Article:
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Beginning in 1811 the British Army began to slowly transition towards a generic undress uniform for the infantry in order to eliminate the preponderance of regimental patterns and to simplify the provision of clothing to its far-flung military forces. By 1812 authorities had decided upon a standard model of forage cap, which later sources indicate was a grey or blue-grey wool pillbox-style cap with a white band. At the same time, a generic white barracks jacket trimmed with the same blue-grey wool was introduced.


During 1813 at least 10,000 of these caps and jackets were sent to Canada principally for issue to local militia forces. Indeed, their use is confirmed by their depiction within a sketch of executions at La Prairie, Lower Canada later that year. They were also available to British regulars as replacements for clothing lost or worn out on campaign, prices for their purchase being set in 1813 at 9s 4d for jackets, and 2s 6d for caps. Drummers of the 100th Regiment, for example, who lost their knapsacks during several actions in Upper Canada would almost certainly have had their clothing replaced from this source. In fact, these garments were so successful that military commanders in British North America requested (and received) additional quantities in 1814. Combined with the grey wool trousers and short gaiters ordered for active service in 1812, they made for a comparatively inexpensive, comfortable and utilitarian fatigue uniform for the British and Canadian troops defending Upper and Lower Canada.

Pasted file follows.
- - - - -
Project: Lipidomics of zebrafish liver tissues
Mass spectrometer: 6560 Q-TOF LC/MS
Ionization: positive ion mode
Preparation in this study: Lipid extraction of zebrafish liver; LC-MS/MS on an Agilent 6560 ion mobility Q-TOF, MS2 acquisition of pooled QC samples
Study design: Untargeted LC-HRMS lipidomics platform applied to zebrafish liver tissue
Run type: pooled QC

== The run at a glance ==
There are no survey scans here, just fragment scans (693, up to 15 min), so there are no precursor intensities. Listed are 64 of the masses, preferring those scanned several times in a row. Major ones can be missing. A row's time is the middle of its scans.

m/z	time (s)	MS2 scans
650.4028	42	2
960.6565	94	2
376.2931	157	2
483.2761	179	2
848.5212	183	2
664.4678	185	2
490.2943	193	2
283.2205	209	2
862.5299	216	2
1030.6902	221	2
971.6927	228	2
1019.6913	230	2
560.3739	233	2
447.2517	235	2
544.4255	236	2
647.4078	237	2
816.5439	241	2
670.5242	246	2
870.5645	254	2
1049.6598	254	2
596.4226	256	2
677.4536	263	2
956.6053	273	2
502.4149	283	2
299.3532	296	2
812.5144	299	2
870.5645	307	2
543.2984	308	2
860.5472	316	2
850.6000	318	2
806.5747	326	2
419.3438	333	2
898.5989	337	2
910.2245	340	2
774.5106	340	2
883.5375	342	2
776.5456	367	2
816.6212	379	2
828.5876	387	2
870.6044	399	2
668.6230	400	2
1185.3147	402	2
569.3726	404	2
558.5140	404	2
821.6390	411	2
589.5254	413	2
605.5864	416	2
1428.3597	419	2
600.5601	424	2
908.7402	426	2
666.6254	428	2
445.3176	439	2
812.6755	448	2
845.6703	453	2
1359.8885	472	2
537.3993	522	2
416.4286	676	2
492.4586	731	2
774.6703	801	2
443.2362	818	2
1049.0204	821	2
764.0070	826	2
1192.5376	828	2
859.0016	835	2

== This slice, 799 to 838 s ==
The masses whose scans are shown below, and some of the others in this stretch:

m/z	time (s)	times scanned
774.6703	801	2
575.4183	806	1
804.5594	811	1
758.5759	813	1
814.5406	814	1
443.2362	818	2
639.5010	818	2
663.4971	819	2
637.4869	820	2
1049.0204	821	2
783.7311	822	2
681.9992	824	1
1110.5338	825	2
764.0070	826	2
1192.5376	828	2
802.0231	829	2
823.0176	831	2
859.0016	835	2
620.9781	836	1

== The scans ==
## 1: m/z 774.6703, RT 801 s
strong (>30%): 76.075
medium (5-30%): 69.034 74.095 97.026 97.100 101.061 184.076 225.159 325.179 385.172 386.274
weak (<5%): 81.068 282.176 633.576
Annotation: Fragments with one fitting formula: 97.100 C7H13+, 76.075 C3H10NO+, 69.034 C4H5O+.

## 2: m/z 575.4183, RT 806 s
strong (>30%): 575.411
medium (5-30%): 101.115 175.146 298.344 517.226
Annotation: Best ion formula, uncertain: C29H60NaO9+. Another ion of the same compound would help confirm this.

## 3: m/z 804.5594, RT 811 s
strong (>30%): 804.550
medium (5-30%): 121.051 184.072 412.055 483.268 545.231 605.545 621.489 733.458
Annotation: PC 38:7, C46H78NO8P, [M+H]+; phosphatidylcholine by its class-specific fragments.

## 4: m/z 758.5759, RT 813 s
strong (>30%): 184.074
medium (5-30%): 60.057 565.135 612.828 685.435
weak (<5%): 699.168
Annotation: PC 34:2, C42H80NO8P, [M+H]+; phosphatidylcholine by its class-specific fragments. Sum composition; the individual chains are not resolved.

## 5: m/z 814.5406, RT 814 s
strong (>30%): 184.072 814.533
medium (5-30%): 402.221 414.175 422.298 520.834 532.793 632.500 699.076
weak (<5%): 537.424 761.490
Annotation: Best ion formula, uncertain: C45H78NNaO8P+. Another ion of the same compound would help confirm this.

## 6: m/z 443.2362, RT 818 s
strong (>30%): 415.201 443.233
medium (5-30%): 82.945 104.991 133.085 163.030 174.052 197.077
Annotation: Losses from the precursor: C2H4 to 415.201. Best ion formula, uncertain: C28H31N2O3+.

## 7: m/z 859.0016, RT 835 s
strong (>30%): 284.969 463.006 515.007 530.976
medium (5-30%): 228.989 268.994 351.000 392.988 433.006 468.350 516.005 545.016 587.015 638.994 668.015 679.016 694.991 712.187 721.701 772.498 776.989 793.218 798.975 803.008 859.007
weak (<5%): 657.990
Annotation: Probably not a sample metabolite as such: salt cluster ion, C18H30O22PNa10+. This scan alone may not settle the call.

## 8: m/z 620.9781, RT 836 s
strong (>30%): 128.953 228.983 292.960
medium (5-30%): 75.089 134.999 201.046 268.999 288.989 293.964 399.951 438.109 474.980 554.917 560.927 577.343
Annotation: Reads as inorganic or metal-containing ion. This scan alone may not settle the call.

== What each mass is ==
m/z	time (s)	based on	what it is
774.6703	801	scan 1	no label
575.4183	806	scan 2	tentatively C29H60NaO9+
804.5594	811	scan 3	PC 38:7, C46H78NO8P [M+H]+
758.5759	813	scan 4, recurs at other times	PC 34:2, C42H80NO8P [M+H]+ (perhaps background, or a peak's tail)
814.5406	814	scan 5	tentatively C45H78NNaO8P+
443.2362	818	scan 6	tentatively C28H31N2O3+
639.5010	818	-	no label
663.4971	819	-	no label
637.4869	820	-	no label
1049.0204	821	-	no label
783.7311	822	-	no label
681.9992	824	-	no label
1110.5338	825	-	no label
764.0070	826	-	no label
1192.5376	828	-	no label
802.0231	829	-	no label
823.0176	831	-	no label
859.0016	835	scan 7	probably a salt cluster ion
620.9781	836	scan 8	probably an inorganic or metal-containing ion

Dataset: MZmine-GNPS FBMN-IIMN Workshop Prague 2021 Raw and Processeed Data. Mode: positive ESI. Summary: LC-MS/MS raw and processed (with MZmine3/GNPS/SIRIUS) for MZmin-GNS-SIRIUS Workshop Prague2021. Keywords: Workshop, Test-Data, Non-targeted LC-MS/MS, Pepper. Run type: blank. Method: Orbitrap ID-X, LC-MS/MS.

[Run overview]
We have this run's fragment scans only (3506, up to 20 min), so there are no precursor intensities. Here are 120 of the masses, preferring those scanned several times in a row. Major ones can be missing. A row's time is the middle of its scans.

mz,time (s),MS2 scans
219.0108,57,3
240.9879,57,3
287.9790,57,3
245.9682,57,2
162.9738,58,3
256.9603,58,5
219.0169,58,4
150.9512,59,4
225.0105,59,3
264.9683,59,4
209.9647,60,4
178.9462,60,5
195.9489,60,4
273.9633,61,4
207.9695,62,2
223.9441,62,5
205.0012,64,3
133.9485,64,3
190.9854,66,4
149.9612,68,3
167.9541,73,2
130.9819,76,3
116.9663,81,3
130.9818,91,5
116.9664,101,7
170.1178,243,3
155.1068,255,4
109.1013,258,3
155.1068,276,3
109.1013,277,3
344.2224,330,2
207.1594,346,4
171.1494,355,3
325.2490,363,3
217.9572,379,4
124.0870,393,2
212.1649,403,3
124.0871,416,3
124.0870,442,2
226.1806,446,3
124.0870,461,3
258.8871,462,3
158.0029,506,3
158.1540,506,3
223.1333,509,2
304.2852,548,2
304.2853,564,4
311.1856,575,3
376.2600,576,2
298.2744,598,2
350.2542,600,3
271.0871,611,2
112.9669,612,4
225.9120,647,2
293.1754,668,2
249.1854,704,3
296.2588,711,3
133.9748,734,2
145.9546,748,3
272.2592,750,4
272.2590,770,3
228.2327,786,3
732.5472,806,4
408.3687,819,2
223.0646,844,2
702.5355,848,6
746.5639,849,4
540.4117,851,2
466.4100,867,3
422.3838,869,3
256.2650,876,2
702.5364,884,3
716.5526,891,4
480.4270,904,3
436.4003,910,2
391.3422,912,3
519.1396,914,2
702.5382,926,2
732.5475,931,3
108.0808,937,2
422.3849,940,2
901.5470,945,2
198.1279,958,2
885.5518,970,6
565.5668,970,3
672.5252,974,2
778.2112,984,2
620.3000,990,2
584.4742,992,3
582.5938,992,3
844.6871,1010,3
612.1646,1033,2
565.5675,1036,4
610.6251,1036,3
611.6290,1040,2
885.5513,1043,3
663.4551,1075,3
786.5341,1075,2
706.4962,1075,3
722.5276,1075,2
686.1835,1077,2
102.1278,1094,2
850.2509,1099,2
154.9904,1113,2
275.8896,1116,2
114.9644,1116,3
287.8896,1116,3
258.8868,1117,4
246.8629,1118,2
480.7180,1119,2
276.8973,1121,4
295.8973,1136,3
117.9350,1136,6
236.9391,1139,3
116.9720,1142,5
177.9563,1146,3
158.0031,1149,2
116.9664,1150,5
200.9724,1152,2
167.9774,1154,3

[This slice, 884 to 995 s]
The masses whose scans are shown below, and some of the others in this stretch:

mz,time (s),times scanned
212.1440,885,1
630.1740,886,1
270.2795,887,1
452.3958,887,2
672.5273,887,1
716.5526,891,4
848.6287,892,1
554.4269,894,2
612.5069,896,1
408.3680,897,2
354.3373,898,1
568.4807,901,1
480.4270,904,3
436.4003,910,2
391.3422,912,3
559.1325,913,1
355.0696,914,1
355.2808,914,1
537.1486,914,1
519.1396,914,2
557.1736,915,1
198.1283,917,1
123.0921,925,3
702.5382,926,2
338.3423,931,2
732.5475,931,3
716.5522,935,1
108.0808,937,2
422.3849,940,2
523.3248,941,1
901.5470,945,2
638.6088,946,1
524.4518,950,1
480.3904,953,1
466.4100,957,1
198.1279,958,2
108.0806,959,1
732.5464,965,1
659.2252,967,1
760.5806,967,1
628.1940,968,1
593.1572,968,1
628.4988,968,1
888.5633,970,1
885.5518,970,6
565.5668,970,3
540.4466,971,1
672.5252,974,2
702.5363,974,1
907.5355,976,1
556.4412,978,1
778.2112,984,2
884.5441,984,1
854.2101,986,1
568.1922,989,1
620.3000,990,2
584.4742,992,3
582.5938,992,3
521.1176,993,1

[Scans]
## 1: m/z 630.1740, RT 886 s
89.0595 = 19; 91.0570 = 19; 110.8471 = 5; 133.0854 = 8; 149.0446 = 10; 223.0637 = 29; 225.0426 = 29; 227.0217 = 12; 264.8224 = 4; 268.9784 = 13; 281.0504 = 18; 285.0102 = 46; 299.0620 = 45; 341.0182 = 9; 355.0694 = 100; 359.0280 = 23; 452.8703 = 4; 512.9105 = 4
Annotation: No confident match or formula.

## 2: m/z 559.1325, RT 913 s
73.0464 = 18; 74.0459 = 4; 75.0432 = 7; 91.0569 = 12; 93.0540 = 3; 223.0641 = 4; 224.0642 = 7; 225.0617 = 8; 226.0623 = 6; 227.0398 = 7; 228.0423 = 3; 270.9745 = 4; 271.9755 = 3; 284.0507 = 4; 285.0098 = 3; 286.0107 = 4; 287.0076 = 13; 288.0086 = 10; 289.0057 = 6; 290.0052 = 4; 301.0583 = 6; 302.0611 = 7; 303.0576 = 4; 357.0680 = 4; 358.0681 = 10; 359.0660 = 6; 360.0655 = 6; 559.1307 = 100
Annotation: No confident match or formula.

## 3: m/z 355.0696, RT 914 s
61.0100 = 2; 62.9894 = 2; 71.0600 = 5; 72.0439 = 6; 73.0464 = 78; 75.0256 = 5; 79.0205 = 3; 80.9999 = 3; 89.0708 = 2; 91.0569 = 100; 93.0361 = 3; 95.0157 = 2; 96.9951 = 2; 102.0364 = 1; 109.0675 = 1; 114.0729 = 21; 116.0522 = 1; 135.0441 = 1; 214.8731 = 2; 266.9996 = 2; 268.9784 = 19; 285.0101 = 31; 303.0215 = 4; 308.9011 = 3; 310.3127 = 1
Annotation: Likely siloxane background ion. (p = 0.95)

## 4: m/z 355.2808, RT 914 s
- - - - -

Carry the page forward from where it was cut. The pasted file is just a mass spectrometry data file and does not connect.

Nevertheless, use of regimental pattern caps and jackets in the colonies may have persisted in some cases until the generic garments achieved widespread (if not entirely universal) distribution towards late 1814 or early 1815. This certainly was the case during the Waterloo Campaign, by which time a range of contemporary artworks depict them in common use.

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